First child | Second child |
---|---|

Boy | Boy |

Boy | Girl |

Girl | Boy |

So the probability that both children are boys is {$\frac{1}{3}$}. Now let's redo this using Bayes rule.

Let {$P(B)$} be the probability that at least one child is a boy. Since this occurs in {$\frac{3}{4}$} cases, {$P(B) = \frac{3}{4}$}. Let the probability that both children are boys be {$P(BB) = \frac{1}{4}$}. Finally, we know that {$P(B|BB) = 1$}; this makes sense because it says that if we know both children are boys, than the probability that at least one is a boy is 1. So, combining everything together:

{$P(BB|B) = \frac{P(B|BB) P(BB)}{P(B)} = \frac{1 \times\frac{1}{4}}{\frac{3}{4}} = \frac{1}{3}$}

**The Tuesday Child Problem**

Now for a more difficult problem; the Tuesday Child Problem. The problem is this:

At first glance, it appears that the fact that one of the children is a son, and that he is born on a Tuesday, is unimportant. From the Two Child Problem, know that the fact that one child is a boy is actually important. The really strange part is the fact that that child is also born on a Tuesday is *also* important. Here's why:

Assume for the moment that the older child was the boy that was born on Tuesday. Then there are 14 possibilities for the younger child; he or she could be a boy or a girl, and could have been born on any day of the week. Half of those possibilities include a boy. So, 7 'good' events out of 14 possible.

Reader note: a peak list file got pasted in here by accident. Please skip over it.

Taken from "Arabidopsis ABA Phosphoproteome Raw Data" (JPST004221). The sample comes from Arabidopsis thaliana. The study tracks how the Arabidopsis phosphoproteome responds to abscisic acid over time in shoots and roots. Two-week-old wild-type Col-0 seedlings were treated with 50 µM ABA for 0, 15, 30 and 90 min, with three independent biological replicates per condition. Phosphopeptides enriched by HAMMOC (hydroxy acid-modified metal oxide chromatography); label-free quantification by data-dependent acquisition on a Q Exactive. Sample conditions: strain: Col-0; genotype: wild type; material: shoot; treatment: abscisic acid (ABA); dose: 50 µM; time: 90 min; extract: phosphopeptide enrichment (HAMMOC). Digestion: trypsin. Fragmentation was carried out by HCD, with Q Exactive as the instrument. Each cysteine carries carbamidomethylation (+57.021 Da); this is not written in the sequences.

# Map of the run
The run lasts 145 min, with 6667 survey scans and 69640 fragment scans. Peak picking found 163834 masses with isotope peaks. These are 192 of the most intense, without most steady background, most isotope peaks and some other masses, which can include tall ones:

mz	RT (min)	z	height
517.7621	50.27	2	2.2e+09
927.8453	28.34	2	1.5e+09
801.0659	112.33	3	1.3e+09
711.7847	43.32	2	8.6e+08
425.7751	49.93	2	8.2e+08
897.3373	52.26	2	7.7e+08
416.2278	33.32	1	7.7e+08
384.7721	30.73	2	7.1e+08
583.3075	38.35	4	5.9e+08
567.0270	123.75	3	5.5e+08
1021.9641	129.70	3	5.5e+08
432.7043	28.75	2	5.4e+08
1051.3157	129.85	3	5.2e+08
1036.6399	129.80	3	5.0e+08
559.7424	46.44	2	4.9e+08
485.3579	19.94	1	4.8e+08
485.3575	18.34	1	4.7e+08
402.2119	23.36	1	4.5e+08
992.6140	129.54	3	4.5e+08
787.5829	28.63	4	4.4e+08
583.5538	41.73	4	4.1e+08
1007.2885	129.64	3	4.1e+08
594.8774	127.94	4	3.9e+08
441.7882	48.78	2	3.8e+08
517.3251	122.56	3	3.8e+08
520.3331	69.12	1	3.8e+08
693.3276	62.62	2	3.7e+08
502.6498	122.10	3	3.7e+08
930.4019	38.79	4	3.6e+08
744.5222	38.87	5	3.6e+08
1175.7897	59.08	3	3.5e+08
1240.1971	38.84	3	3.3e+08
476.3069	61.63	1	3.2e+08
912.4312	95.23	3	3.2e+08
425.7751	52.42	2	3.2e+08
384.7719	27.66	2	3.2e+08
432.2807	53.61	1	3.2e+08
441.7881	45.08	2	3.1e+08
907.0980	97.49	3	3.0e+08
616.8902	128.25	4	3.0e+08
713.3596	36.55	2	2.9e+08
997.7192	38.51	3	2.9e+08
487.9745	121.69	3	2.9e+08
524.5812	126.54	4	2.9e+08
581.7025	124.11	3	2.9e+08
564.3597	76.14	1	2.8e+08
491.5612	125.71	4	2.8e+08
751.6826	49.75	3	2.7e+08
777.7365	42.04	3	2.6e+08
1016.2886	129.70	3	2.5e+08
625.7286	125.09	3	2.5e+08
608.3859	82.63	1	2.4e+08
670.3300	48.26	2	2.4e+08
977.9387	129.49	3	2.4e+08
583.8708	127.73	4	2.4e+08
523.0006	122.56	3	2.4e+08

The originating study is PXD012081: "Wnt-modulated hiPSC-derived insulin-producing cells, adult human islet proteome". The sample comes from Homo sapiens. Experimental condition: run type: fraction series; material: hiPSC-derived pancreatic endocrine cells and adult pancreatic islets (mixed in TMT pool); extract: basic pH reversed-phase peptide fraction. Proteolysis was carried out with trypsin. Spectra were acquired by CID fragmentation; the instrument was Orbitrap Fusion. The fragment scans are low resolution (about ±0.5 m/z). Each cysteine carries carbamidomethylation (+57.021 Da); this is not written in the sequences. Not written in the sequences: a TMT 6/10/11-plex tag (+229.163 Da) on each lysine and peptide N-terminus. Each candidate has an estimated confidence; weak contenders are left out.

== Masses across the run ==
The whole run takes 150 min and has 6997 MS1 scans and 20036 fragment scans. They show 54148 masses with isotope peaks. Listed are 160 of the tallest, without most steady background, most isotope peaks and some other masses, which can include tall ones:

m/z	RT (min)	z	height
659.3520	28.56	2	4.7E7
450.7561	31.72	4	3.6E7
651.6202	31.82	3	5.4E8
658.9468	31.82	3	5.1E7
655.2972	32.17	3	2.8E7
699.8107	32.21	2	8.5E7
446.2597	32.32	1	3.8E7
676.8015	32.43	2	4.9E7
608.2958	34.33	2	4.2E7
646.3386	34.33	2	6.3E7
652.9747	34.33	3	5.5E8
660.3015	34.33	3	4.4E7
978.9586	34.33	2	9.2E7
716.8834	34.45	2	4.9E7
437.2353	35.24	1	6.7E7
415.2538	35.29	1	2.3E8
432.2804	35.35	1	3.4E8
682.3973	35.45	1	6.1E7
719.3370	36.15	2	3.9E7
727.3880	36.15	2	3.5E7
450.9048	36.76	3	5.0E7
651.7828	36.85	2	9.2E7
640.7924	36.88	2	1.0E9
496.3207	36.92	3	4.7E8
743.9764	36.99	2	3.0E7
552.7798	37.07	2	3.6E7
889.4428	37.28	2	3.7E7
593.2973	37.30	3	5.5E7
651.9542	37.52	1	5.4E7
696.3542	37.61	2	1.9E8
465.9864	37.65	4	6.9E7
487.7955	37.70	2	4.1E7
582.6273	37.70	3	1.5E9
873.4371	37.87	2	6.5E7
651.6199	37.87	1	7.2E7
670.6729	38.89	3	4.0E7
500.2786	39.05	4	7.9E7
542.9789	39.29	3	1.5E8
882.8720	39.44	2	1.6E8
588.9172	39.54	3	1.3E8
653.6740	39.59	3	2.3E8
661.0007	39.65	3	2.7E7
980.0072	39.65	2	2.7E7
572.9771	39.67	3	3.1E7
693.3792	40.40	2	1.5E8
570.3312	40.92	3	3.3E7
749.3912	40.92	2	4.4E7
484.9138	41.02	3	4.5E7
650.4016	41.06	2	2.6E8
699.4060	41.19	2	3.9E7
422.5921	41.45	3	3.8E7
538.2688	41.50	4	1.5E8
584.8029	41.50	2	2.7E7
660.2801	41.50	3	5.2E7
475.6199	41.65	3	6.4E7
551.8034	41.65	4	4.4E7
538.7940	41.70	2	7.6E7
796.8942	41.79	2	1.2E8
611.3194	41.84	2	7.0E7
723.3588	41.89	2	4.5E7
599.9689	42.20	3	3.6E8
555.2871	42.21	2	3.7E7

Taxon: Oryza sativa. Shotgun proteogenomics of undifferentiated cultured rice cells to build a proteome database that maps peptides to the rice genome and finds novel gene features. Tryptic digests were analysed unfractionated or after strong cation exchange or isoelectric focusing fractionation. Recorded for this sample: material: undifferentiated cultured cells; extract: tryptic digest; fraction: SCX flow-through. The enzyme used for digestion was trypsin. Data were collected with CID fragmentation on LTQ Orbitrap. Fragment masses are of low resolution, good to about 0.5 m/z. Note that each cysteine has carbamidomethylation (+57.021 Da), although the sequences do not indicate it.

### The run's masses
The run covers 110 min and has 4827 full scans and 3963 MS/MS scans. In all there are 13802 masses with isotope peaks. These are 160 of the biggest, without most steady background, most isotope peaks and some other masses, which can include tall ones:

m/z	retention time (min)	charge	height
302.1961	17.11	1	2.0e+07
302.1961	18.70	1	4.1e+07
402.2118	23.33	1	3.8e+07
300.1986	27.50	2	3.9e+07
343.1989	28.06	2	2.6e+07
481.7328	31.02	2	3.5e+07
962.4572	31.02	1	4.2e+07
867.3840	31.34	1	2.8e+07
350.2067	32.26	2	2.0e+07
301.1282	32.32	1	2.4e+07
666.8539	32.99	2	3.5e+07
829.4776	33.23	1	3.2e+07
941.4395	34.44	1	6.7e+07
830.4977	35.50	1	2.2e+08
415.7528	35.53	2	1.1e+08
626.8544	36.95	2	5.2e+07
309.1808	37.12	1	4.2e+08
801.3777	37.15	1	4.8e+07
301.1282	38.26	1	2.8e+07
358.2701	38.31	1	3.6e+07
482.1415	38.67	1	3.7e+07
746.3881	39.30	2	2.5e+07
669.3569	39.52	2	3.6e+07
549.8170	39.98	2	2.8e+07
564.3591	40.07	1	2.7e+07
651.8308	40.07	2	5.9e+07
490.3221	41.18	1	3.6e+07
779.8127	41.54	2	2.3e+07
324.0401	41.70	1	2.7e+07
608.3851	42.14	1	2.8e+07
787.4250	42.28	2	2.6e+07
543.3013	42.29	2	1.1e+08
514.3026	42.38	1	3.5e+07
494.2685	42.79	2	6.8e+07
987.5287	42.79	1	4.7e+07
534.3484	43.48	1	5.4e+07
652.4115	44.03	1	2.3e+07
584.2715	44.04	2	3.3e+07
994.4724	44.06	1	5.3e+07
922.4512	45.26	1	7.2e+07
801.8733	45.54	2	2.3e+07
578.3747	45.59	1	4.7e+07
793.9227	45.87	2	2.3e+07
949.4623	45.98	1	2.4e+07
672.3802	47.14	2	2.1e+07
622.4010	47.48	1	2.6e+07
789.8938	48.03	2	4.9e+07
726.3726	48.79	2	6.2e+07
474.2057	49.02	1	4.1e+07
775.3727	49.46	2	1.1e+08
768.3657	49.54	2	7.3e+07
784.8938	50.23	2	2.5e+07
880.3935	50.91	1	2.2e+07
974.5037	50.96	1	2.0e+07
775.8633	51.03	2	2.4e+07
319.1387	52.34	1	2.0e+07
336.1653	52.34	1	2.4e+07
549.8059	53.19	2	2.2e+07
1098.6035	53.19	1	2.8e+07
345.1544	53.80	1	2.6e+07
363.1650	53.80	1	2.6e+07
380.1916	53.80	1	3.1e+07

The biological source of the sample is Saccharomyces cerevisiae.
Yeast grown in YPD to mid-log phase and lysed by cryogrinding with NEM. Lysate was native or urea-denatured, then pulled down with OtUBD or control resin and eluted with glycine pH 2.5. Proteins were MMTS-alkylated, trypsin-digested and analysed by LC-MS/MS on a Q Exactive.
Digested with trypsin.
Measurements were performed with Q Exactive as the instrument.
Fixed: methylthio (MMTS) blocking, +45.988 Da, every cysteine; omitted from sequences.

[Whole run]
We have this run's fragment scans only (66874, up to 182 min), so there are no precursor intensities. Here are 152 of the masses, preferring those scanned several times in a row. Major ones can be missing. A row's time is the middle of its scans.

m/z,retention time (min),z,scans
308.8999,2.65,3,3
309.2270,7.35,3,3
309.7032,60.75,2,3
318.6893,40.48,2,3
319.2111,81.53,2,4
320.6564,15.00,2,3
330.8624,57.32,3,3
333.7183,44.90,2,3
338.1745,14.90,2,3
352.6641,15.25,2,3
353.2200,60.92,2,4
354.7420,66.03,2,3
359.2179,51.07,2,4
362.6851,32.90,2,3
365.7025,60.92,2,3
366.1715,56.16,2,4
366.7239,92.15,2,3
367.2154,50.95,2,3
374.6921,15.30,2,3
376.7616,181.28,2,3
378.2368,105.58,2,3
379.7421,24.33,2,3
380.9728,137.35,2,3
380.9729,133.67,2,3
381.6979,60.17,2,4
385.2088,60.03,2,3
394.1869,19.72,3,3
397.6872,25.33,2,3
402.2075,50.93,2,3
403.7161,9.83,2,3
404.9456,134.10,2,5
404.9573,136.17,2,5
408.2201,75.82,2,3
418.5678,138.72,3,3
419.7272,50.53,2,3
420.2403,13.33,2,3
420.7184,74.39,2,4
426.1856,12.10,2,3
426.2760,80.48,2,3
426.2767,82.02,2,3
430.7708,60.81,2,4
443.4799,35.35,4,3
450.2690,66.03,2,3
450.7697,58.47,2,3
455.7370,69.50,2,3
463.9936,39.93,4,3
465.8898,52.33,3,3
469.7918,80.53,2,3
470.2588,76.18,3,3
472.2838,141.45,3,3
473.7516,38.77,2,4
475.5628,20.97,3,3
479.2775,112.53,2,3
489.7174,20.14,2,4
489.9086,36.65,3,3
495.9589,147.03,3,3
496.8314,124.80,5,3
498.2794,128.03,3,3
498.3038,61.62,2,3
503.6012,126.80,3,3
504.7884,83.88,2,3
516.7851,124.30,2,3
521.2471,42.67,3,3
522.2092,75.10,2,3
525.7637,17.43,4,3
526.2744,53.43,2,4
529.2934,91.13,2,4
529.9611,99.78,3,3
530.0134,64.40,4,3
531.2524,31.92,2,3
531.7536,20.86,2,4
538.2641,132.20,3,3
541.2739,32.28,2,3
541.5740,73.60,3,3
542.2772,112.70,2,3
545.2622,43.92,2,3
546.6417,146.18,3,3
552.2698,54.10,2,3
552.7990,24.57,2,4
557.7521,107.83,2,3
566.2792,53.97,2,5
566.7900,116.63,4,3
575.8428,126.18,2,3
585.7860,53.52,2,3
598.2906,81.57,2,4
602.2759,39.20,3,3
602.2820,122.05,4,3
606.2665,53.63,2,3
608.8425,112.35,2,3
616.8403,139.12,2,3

Now for the younger child. Assume the younger child was the one born on a Tuesday. What are the possible, allowable states for the older child? As it turns out, the older child can be any combination *except* a boy born on a Tuesday. This is because the case of the older child being a boy born on a Tuesday was already handled in the first case, and counting it a second time would be double counting (Have a look at the picture of the states, and see the section on Combining events if you're confused by this). Thus, there are 13 cases where the younger child is a boy born on a Tuesday, and only 6 of these cases are where the older child is a boy. So, 6 of the 13 events are 'good'. Combining the two together yields {$\frac{7 + 6}{14 + 13} = \frac{13}{27}$}.